Top companies and unicorns. How they use Java

We've considered Java's leading positions and ubiquity in the modern business environment. Because Java is so versatile and prevalent, beginners sometimes find it difficult to grasp all the areas where the language is used, how exactly large companies and growing startups use it, where it is most useful, and why it is important. That's why we decided to prepare a short overview of a few successful and popular IT companies whose business is inextricably linked with Java and the capabilities it offers. In this article, we will specifically talk about several mass-market giants, companies that almost everyone knows and whose services many people simply cannot imagine living without.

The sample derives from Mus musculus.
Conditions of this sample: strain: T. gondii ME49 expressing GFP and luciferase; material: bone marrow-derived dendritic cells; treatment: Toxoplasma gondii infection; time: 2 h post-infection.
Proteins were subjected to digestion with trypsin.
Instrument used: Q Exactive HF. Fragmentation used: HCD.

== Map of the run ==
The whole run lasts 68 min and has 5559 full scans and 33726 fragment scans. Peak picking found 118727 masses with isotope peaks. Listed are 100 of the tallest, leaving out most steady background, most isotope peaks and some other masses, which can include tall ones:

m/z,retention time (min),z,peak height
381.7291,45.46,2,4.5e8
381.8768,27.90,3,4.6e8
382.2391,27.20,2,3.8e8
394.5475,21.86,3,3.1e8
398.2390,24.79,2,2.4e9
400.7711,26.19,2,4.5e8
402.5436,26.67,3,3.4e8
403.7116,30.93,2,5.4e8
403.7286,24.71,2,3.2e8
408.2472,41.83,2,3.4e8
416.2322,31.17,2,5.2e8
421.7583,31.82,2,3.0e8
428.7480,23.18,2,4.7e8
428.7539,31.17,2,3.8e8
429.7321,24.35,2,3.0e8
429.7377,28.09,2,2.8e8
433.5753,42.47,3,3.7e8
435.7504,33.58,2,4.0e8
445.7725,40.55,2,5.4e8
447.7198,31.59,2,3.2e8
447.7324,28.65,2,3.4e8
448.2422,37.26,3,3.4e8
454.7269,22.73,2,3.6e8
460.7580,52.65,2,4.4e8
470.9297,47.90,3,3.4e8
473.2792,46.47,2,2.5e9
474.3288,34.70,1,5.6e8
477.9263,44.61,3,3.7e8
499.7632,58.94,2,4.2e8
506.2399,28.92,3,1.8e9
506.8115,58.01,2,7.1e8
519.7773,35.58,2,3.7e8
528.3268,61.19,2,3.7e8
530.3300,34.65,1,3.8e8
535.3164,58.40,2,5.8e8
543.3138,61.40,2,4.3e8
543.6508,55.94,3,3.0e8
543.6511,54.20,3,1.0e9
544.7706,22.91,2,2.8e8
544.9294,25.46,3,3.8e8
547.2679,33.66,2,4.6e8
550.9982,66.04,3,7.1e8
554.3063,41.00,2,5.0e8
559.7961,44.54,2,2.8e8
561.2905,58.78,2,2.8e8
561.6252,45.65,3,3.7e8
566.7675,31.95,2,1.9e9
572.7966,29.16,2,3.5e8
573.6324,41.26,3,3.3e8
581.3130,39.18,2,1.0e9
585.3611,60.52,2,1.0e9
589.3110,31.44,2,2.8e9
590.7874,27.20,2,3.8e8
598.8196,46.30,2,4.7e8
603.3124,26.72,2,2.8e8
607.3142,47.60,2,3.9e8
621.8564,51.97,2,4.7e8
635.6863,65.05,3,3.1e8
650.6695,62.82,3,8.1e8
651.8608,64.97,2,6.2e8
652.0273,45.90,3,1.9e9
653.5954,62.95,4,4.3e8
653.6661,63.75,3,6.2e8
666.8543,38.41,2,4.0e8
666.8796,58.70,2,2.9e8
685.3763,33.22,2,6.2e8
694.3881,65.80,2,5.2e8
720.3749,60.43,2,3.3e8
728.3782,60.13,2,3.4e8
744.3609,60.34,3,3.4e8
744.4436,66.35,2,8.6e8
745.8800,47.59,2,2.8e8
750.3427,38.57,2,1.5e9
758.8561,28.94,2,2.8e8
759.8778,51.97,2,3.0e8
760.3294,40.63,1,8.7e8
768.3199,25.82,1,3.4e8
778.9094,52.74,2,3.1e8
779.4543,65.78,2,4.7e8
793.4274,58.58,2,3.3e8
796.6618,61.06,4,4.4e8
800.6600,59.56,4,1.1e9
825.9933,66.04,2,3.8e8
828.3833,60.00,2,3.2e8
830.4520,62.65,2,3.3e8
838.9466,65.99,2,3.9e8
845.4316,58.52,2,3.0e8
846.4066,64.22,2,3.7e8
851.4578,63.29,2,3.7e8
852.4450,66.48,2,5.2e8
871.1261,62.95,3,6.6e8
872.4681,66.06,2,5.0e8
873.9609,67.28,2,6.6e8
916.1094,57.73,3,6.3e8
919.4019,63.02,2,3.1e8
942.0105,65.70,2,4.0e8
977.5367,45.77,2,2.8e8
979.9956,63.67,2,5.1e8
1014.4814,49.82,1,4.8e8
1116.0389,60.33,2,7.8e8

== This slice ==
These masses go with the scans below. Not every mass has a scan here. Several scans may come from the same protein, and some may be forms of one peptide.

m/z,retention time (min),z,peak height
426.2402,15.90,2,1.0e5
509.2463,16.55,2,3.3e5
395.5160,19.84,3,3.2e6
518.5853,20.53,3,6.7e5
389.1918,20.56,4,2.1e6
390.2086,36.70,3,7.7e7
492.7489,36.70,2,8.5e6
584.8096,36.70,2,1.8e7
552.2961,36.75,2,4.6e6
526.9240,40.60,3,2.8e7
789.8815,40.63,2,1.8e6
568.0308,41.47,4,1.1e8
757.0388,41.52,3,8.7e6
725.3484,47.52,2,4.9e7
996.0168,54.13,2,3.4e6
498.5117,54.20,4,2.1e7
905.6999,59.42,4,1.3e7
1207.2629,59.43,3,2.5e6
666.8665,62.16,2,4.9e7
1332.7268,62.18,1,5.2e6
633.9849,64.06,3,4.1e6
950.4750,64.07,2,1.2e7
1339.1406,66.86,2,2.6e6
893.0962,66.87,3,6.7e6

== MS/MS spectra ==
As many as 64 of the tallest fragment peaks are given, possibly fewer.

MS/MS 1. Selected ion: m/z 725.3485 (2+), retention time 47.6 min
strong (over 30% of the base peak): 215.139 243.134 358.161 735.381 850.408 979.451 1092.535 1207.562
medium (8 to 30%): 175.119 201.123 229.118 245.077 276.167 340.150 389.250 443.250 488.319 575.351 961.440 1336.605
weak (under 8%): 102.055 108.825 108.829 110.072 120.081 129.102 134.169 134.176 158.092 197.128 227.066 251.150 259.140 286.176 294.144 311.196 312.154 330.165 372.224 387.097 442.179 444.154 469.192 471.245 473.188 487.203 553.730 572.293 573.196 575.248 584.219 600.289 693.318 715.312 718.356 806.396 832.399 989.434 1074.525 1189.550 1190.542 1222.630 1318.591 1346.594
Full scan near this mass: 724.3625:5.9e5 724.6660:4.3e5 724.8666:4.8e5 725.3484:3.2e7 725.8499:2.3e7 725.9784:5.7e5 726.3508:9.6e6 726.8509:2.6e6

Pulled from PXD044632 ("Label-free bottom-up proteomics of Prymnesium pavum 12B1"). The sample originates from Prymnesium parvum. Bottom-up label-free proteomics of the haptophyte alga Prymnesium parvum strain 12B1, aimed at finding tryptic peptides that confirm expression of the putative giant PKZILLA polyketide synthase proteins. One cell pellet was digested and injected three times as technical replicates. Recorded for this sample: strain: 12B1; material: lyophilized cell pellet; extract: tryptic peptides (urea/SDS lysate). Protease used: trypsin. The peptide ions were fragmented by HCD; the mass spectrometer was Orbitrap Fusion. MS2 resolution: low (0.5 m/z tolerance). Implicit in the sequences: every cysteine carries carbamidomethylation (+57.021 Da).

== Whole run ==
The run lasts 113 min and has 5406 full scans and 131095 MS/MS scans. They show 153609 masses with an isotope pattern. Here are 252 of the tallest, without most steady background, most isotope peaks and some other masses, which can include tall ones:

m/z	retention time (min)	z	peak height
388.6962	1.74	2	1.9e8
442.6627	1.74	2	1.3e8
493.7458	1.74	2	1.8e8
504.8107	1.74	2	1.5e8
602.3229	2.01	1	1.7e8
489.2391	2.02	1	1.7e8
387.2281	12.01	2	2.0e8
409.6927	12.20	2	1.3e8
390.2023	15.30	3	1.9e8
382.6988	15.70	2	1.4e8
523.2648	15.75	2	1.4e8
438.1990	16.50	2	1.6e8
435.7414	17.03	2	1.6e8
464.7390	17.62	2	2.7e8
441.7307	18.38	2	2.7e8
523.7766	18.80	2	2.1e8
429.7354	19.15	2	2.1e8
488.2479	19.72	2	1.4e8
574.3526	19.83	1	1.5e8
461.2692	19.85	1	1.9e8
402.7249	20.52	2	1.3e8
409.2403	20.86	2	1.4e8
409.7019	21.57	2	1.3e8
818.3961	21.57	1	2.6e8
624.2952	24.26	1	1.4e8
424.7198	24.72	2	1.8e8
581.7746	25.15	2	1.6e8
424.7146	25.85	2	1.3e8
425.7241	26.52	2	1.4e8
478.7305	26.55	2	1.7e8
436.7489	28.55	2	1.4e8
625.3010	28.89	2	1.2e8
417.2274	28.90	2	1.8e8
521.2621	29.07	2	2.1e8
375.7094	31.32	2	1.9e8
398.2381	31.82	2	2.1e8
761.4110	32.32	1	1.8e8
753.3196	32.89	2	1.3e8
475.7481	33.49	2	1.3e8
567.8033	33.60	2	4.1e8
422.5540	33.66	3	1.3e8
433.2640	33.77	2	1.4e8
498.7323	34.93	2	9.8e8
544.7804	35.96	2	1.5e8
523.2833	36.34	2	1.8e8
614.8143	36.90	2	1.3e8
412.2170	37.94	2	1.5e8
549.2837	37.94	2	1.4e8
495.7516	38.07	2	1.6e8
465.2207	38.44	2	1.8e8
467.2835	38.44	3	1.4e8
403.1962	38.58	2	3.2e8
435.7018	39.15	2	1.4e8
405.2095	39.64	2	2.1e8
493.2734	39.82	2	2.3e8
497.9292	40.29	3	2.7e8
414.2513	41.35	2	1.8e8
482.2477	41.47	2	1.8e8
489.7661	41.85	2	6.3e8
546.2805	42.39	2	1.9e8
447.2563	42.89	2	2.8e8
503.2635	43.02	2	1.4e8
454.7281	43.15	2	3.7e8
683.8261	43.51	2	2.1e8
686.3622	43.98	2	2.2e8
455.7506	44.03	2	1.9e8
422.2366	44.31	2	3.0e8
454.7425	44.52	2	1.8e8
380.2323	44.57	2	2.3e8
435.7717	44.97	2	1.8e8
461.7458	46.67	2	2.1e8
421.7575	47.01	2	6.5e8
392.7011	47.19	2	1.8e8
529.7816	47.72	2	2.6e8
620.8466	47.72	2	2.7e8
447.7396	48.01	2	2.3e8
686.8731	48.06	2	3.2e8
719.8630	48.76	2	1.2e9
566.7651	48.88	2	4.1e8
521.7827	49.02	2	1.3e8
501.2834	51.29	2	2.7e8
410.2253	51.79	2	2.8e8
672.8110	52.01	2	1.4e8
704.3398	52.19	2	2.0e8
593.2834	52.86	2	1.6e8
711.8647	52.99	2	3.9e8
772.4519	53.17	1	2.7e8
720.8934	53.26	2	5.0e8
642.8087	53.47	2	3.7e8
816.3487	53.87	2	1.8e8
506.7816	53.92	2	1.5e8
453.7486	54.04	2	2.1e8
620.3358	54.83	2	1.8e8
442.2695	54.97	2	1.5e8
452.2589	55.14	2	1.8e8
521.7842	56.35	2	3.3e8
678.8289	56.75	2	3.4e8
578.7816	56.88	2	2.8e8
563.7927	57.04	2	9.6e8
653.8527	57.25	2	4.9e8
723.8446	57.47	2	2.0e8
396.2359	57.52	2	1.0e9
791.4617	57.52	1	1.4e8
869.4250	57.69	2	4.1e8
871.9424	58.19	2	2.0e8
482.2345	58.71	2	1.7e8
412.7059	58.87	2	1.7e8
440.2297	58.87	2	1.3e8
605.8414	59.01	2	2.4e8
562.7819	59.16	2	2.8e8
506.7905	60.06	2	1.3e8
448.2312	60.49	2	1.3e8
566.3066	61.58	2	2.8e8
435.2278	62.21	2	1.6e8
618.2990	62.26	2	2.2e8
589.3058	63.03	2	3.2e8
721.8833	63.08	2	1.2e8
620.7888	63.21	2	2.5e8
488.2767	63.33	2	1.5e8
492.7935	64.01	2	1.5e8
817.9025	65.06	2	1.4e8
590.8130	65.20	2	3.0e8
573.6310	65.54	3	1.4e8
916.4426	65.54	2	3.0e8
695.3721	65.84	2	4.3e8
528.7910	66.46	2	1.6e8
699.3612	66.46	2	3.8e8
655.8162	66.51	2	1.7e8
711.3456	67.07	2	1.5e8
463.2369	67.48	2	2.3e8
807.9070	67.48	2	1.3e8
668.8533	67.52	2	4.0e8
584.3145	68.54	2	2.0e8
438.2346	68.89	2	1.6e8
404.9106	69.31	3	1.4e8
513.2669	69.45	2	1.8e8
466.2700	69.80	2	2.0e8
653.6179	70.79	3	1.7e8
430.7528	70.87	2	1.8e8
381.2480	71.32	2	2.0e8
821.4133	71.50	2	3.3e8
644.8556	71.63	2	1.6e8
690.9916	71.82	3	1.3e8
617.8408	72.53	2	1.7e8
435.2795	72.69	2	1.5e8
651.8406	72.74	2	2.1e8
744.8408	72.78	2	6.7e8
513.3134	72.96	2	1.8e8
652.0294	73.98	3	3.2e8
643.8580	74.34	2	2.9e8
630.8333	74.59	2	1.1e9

Uber is a quintessential example of a successful company whose business is built around a mobile app, which in turn is based on Java. IT giants whose business is impossible without Java - 2What makes Uber (and similar services) so attractive and popular? The fact that a user can open the app and order a ride almost instantly. The Uber app shows where the car is at the moment, its destination, and the arrival time to the nearest minute. Uber even displays the license plate number, color and make of the car, as well as the name of the driver, allowing the user to recognize the desired car almost instantly. The payment process is also quick and easy — the app charges the user's credit card automatically. All this is possible thanks to Java. The realities of modern digital business are forcing companies to create new mobile apps that are available 24/7 and satisfy a customer's demand for goods and services within a few minutes of ordering. To meet this demand, more and more companies are quickly turning to Java. To a large extent, Java, in combination with constant improvement of the code, is why users of the latest version of the Uber app have access to so much information (in the form of graphics and more), as well as many functions and features. For example, the app lets you see the cost of a trip and track fare changes depending on the time of day, weather, and other factors. You can also choose cars with different comfort levels or share a ride with other users if they are heading in the same direction. For these features to work, dozens, sometimes hundreds, of background processes are needed, and yes, once again, Java is largely responsible for the successful coordination of these processes.